A big part of what MSC’s efforts are aimed at, and which have been successful, is to recognize and reward sustainable fishing practices, influence the choices people make when buying seafood, and work with partners to expand the share of sustainably managed seafoods in the market.

Another contentious issue besides Unit of Assessment, and likely more controversial and far-reaching proposal is to extend MSC’s Chain of Custody and requirements for traceability to the individual fishing vessels.

“The MSC requirements covering the movement of fish from vessels into the supply chain normally results in Chain of Custody certification beginning at the first sale of certified fish on-shore,” the discussion document explains. “The first CoC certificate holder is most often an on-shore entity that buys certified fish from a vessel or member of the fishery client group.”

In order to make sure only certified fish are in the supply chain, MSC requires fisheries to segregate certified from non-certified  so that traceability can go back to the client.

However, traceability risks in fisheries are different and are handled differently in MSC’s assessment.

So MSC proposes to put all fisheries in three categories of risk assessment:

• low risk – requiring description of risks and mitigation in the fishery report, but no verification,

• medium risk – requiring basic independent verification of traceability systems, or

high risk – requiring a version of CoC certification adapted for use with at-sea activities (“Fisheries CoC”).

Other proposals range from harmonizing overlapping certified fisheries, changes in the suspension of a certificate process, streamlining the assessment process, auditor personnel competencies, and traceability for ingredients regarding fish feed.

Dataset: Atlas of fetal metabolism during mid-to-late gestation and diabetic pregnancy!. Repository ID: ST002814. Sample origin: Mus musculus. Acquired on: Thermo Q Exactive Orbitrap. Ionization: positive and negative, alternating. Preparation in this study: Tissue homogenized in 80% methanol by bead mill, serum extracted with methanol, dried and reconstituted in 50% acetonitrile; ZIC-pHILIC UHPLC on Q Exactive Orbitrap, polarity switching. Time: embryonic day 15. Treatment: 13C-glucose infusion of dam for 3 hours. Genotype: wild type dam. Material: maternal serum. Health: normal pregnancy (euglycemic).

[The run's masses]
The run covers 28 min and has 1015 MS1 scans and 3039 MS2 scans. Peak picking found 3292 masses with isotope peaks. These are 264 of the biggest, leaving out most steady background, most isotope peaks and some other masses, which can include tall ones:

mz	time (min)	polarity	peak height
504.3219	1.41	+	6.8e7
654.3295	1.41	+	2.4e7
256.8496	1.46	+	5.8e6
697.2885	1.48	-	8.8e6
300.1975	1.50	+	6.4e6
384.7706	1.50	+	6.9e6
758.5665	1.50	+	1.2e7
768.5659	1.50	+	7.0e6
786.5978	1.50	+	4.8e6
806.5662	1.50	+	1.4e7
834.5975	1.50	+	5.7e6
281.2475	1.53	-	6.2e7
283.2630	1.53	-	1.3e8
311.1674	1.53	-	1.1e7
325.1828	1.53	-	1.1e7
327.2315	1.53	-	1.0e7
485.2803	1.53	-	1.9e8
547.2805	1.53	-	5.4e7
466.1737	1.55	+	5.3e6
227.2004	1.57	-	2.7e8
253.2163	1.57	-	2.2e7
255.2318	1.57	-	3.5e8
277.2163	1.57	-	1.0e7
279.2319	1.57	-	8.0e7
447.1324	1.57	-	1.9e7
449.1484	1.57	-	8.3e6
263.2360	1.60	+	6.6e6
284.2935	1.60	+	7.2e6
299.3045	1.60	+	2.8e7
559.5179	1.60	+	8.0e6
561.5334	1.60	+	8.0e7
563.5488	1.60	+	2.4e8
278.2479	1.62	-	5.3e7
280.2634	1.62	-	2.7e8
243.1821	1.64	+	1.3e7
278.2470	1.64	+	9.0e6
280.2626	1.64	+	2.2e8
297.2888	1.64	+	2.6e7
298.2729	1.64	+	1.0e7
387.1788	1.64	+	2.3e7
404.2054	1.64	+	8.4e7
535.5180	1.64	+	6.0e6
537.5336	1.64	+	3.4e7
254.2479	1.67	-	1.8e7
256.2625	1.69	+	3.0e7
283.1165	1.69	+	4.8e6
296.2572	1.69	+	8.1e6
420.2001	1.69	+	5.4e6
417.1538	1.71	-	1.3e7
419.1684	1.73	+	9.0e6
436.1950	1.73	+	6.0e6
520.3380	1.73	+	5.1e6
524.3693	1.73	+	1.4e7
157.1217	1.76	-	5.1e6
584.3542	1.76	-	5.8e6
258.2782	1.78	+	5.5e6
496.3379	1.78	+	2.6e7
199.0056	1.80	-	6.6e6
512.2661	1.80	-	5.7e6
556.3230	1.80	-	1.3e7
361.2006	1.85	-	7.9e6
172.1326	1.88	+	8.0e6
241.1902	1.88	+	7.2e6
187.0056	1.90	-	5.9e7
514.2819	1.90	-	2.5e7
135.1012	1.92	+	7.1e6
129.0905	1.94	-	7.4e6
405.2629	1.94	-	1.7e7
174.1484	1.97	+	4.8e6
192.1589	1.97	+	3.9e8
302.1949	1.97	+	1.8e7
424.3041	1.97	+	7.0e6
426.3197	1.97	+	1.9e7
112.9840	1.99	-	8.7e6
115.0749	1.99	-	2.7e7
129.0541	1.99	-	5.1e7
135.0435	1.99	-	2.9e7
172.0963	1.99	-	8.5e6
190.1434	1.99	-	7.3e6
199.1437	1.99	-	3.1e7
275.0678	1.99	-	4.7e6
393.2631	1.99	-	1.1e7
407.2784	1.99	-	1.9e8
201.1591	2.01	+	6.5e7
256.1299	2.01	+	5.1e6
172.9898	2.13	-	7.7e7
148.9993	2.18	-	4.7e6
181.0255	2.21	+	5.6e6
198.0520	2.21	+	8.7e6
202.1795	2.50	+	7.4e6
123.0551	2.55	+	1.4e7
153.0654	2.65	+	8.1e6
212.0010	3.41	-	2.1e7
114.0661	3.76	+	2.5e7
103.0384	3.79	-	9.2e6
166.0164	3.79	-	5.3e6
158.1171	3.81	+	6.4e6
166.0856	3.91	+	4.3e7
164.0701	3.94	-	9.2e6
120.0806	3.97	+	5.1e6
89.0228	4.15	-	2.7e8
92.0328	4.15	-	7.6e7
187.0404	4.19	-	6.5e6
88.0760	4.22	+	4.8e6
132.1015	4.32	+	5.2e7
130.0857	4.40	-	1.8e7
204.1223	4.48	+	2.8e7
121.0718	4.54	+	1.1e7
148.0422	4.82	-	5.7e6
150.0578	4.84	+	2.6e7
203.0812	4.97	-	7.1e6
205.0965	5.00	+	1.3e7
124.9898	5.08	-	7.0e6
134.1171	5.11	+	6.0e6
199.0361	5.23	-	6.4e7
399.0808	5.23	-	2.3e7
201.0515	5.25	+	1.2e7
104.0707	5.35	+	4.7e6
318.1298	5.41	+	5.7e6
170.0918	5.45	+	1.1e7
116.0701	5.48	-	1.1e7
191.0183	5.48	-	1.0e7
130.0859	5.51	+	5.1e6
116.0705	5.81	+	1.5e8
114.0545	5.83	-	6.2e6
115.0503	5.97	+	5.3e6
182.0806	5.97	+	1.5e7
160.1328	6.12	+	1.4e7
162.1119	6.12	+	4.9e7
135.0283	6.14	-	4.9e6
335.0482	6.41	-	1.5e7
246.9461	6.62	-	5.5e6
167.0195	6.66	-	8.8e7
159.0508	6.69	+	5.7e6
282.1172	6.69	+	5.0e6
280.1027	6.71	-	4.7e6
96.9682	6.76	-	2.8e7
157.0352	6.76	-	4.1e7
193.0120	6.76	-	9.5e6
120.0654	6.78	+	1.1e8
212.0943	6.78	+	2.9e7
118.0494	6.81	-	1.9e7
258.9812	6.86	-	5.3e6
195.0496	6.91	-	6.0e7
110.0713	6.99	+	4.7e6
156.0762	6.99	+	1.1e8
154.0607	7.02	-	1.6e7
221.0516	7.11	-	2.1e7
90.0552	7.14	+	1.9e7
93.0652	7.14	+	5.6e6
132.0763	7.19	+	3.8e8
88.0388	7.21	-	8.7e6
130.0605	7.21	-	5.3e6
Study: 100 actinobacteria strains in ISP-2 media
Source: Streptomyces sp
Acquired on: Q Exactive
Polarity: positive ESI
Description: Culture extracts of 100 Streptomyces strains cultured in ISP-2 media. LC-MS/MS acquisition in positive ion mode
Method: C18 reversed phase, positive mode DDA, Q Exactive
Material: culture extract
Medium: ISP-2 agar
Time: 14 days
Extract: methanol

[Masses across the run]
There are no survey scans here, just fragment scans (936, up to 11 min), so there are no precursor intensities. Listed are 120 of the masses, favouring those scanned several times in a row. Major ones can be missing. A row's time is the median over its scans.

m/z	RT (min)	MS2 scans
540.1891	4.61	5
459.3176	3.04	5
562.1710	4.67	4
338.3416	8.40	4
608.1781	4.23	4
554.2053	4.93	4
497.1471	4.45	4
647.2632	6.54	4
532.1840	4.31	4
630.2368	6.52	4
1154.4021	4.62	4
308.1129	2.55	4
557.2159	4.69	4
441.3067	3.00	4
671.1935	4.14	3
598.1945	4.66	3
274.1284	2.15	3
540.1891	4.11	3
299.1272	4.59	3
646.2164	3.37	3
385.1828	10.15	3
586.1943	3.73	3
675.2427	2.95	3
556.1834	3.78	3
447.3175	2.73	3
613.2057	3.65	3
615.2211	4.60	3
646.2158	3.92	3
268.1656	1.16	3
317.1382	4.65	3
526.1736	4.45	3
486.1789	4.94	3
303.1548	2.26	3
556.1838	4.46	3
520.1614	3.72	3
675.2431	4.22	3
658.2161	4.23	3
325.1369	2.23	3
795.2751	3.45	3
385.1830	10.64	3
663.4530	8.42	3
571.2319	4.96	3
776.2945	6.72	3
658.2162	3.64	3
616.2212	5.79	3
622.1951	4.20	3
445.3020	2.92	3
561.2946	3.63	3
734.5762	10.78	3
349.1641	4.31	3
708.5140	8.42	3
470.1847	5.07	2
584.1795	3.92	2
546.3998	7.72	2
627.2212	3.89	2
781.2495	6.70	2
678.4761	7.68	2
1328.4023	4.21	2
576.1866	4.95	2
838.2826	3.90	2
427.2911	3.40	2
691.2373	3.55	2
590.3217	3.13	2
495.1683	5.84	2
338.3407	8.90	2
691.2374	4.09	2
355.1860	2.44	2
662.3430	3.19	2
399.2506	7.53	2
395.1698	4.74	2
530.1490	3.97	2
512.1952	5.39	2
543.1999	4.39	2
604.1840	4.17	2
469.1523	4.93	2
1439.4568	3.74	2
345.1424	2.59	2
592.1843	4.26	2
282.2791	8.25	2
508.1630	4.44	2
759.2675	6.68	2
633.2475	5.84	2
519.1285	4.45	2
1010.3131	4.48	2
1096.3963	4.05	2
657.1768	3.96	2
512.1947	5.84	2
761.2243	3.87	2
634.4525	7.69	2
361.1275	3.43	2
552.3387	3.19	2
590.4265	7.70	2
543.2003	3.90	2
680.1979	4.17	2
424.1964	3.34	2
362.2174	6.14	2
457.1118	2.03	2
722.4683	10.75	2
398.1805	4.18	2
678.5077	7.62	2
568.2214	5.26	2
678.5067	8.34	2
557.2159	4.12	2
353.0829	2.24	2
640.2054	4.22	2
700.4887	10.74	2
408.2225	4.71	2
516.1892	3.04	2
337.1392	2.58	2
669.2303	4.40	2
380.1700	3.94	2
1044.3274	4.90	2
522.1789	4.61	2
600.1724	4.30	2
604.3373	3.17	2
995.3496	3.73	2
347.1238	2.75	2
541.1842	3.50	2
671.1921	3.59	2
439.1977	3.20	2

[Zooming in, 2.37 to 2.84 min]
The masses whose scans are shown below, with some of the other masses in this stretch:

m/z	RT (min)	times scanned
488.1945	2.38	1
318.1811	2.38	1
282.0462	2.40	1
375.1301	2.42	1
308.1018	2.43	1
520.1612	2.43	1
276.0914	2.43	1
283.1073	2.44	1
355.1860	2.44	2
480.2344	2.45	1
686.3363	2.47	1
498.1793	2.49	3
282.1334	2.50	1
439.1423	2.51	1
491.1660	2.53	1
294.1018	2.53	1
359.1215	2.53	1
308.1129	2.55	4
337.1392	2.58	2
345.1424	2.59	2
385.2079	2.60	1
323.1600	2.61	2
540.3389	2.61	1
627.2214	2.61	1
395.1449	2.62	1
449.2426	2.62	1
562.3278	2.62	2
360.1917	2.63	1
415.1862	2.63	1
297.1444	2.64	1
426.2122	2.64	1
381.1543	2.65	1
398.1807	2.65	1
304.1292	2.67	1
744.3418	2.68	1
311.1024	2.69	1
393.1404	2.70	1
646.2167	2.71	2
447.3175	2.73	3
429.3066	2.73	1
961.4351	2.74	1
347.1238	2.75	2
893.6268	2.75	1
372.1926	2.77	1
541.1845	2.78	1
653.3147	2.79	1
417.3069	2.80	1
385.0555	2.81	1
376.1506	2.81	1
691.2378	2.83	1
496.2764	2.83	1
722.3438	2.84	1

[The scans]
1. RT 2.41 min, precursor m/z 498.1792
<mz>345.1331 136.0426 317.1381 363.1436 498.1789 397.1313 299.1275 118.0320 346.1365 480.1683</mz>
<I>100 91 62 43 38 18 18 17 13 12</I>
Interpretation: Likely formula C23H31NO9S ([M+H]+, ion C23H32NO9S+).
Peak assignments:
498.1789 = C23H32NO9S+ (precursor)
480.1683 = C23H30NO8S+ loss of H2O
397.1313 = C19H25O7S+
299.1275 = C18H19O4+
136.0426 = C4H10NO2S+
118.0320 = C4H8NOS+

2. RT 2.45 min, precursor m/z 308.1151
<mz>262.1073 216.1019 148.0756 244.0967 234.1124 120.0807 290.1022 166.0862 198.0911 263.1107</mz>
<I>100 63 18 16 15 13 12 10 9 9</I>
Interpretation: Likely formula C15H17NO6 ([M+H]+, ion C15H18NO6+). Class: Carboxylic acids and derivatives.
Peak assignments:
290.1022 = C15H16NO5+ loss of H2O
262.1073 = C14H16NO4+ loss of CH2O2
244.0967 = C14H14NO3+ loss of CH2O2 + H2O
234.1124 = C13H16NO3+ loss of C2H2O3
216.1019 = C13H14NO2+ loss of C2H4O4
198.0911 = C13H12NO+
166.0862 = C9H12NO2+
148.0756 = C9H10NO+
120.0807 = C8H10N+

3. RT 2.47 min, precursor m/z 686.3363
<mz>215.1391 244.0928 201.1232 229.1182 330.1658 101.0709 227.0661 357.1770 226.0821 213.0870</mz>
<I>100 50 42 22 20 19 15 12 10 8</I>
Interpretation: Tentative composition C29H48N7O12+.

The comment period will run from 1st to 30th September and can be accessed via

The revisions to the MSC Fishery Certification Requirements and Chain of Custody Standard will be released in late 2018.

NMFS Relaxes Some Gulf IFQ and Dealer Reporting Rules in Wake of Hurricane Harvey
SEAFOODNEWS.COM by Susan Chambers – September 5, 2017
The National Marine Fisheries Service is relaxing some individual fishing quota (IFQ) program reporting and dealer reporting programs in the Gulf of Mexico due to catastrophic conditions related to Hurricane Harvey.

Between Sept. 1 and Oct. 15, specific to the commercial reef fish and coastal migratory pelagic fisheries in the Gulf of Mexico, the NMFS Southeast Regional Administrator determined that Hurricane Harvey caused catastrophic conditions in coastal and adjacent counties in the state of Texas, and Cameron and Vermilion parishes in Louisiana. Consistent with those regulations, the administrator has authorized any dealer in the affected area who does not have access to electronic reporting to delay reporting of trip tickets to NMFS, according to the Federal Register notice. The administrator authorized IFQ participants within the affected area to use paper-based forms, if necessary, for basic required administrative functions, e.g., landing transactions, during the same timeframe.